From Doll House Windows, Revival Press, Limerick, Ireland, 2017, ISBN 978-0-9957333-5-0. £10/$15/€12
From Doll House Windows is Lorraine Carey’s first collection. Lorraine’s poetry appeared in Issue 10 and I was very pleased to have the chance to read more of her work in this book.
I enjoyed this collection very much. Lorraine Carey has a great ear for language, and her descriptions are succinct and powerful.
She deals in intimacy; miscarriage in 11 weeks, 5 days where for her “Hope was chipped away” while in the opposite bed six feet away was the searing sight of “the brunette’s elation with her bump.” And in Doll parts on the Shore, the lost child haunts her in the shape of a broken doll with “A white head and glassy eyes/of aquamarine.” Then we meet childbirth, in Your Late Present, “I opened/ like a slow flower on your birthday”, so there is beauty amongst the “frenetic…spasms….squeezing her out”, and the painful adjectives.
There is much pain in this book. Her childhood in the cold and tiny house that gives the title poem From Doll House Windows” where, for now, her unborn sister is in “the safety of her amniotic sac”. How rapidly that sister changes into “a giant doll/with a grimace, in place of that beaming smile” in At Your Wake. it is interesting to see the precision of internal rhyme, which is one of the features of many of her poems, and the stark description of “your green skin”, “your coldness”, the “few little treats/Two purple Quality Streets..” popped into the coffin. She relates how her sister is depersonalised in Funeral Rights, with a “stuffy sermon could’ve been for anyone, anybody,” her age mistaken for thirty four not thirty three.
As well as these sensitive observations, we also see her family and her domestic life. Her daughter, Elise, loves to paint but also in Birdwatching is engrossed in her bird book and “gentle cooing.” The poet following gran “like a little chick” in Collecting Eggs, memories of sleigh rides and Christmas, of swallow nests hosed down, licking the cake spoon… but the nostalgia always has bite. Old age brings dementia in Walking Nowhere, the terrible “melting back into a whelk,……convinced he’s a boy again.” What can be done but to observe and record these horrors?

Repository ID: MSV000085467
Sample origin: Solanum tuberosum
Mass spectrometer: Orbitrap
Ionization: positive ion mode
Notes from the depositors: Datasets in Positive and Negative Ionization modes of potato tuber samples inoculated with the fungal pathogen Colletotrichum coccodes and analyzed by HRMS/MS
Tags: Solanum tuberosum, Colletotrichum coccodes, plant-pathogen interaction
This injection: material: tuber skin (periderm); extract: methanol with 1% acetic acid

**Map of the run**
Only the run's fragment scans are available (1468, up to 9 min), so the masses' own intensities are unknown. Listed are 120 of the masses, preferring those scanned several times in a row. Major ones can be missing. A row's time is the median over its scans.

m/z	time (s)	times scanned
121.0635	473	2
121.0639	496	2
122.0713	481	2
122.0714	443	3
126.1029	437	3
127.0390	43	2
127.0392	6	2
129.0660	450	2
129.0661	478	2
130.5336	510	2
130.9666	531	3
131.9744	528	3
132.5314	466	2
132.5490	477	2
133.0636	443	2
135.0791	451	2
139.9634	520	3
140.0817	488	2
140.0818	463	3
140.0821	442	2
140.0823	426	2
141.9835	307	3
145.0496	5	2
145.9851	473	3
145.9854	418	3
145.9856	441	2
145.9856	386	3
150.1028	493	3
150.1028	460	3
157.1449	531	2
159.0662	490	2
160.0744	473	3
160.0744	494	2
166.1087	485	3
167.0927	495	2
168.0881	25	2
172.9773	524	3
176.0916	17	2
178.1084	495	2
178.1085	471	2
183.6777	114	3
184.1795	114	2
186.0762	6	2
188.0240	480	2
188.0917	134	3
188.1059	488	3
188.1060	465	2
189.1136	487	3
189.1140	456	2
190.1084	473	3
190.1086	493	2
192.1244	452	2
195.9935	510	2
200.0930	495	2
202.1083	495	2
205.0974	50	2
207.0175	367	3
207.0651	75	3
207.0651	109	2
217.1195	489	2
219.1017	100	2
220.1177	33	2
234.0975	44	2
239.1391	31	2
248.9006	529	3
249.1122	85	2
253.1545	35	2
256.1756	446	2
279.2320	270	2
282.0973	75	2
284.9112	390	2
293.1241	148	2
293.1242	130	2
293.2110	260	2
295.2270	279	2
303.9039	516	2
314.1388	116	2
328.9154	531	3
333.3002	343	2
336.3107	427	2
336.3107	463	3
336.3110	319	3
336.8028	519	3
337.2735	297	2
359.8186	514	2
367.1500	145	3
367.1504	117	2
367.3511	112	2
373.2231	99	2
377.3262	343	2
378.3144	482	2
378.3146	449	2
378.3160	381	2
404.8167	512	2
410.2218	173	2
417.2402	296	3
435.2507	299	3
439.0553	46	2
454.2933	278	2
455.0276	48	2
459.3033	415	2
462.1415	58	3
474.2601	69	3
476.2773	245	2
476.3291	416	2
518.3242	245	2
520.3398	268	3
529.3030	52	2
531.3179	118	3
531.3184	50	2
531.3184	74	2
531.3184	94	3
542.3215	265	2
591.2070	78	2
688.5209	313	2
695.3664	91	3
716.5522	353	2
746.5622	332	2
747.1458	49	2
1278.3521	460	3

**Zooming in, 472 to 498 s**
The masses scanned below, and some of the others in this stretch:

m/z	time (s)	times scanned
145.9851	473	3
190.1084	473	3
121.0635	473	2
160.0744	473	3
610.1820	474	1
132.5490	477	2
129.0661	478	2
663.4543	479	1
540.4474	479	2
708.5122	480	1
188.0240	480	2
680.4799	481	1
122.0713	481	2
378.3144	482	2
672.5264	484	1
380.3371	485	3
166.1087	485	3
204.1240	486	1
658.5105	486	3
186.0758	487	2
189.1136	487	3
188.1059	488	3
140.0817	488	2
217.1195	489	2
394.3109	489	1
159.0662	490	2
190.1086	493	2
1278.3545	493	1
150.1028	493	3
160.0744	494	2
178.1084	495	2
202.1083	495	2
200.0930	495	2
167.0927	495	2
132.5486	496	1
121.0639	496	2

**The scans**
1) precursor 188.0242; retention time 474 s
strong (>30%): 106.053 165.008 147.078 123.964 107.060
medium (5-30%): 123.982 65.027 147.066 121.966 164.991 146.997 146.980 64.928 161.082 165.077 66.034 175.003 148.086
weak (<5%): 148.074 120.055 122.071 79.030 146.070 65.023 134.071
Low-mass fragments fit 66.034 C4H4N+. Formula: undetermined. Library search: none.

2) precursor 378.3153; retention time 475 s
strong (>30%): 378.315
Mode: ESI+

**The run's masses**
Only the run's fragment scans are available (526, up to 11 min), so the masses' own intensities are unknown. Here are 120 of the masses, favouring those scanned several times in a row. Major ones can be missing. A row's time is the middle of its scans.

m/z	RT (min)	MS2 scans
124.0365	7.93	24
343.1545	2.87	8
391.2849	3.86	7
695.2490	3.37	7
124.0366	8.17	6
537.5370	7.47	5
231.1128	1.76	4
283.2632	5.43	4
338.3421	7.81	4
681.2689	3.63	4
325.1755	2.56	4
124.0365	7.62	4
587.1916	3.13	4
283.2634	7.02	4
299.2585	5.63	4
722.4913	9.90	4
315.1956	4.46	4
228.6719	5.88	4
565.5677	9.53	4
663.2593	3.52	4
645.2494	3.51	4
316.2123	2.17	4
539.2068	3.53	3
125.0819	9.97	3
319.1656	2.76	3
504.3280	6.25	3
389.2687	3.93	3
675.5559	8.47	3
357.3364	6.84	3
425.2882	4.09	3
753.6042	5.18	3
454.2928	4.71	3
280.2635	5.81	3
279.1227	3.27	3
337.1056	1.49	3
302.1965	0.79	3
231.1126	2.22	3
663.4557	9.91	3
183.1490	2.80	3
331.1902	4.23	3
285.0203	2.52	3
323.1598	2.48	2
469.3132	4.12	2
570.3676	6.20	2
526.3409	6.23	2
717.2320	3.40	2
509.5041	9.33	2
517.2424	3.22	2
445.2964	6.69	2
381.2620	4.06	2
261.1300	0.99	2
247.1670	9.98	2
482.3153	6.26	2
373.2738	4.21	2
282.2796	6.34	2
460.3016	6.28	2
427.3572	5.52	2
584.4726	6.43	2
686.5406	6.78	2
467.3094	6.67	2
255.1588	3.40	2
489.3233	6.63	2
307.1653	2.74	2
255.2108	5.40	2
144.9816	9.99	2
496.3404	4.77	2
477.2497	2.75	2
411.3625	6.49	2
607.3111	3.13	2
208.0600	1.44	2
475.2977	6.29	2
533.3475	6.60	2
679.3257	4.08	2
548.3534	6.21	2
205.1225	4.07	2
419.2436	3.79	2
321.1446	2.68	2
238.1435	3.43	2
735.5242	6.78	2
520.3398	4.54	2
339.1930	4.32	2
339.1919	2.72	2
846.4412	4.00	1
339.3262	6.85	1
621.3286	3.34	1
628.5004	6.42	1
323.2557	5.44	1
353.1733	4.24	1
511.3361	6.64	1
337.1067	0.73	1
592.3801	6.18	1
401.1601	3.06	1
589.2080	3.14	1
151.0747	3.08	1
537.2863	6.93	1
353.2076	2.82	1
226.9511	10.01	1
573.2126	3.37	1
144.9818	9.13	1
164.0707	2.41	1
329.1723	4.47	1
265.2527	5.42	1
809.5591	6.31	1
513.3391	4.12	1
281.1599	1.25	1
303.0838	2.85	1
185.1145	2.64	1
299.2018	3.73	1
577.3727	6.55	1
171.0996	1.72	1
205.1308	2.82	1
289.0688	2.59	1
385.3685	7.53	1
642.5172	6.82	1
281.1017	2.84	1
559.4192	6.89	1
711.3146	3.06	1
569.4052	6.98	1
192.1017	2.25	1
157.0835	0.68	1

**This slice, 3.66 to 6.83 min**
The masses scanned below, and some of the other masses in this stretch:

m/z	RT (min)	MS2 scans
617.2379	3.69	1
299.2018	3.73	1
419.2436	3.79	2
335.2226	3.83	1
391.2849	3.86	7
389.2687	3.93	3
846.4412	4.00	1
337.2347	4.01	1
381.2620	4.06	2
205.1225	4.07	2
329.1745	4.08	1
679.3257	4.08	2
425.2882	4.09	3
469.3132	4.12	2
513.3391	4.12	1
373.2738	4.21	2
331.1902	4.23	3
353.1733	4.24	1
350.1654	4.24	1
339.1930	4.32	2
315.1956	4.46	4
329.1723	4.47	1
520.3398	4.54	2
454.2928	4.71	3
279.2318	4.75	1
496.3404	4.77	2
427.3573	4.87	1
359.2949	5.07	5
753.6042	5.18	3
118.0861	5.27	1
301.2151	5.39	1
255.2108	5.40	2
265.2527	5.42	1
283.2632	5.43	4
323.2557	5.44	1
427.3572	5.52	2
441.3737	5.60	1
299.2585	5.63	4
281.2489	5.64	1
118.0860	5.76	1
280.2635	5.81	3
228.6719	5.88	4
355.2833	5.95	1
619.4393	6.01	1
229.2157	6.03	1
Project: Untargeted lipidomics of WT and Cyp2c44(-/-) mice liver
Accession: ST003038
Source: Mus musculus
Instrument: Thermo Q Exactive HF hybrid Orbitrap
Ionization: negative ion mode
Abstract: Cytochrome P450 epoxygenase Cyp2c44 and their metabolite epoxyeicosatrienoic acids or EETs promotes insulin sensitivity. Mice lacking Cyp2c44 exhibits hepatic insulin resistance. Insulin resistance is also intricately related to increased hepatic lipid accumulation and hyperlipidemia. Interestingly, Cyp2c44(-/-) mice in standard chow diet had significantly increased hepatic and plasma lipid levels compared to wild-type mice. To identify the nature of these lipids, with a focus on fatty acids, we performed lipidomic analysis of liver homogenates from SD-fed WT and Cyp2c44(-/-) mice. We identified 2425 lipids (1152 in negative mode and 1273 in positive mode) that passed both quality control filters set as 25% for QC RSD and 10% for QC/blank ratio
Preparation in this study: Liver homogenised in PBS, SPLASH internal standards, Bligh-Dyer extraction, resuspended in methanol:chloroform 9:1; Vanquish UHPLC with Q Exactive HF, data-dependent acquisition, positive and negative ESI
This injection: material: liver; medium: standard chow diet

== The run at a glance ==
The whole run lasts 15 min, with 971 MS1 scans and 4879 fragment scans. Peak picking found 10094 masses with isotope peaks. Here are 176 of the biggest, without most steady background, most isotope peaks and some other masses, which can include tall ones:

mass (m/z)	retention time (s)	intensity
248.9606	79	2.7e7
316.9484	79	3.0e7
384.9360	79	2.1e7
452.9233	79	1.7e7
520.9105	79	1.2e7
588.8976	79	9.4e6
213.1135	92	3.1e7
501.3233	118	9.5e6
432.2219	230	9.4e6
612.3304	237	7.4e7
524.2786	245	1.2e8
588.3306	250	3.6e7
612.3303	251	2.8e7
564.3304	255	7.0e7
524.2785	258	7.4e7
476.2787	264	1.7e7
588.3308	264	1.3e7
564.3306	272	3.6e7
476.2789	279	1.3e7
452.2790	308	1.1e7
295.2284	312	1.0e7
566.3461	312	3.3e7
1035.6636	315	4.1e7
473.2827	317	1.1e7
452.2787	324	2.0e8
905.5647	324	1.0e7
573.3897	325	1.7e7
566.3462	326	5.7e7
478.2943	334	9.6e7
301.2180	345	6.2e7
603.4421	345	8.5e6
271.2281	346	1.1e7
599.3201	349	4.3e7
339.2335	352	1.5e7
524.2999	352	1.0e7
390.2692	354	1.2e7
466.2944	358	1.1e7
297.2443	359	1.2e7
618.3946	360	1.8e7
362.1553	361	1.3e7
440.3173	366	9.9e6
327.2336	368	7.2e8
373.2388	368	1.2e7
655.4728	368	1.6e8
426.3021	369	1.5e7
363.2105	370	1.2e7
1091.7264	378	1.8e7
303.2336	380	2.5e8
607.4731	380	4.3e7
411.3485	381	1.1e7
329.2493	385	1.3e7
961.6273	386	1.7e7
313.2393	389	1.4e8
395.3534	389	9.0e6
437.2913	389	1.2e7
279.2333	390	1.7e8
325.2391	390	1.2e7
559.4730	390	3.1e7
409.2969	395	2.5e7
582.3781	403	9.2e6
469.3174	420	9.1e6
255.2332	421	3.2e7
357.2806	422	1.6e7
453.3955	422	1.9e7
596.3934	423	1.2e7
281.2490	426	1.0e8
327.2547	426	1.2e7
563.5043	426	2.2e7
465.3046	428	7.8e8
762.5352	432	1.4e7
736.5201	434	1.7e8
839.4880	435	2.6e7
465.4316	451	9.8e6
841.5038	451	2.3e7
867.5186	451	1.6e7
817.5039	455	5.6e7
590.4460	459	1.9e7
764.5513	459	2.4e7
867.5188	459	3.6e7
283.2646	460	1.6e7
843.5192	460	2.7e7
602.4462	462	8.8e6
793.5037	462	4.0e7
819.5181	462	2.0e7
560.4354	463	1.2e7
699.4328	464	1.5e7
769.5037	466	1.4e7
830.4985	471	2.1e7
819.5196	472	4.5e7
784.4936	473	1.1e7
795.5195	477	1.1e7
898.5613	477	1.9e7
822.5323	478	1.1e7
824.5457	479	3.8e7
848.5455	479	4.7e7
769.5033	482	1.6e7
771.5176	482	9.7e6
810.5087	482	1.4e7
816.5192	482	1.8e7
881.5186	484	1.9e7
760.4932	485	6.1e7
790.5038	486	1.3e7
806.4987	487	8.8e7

This is also fine landscape poetry, rooted in her harsh scenery, and her observations as an artist inform all of this work. in A Rail Trail she observes “Distorted trees like upturned/umbrellas crowd dry fields.” She evokes Kinnagoe Bay, with its “rocks….dressed in velveteen moss”. She records her travels, too, with Ipsos Beach, Boston Common, the view of an undamaged North Tower, World Trade Centre above “New York’s scuffle”; always dark times in the distance, future and past, like her homeland in Whirling in the Grey.
There is only one very small criticism. There is such a joy in the internal rhymes and alliterations that they can perhaps come too much to the forefront , as in Christmas Firs, where the virtuosity of “Crackling logs spat sap from a fire/banked up with coal and peat./Intense heat pinched pine needles loose,/falling daily as they fragranced the room,/shocked our sockless feet….” is almost too rich?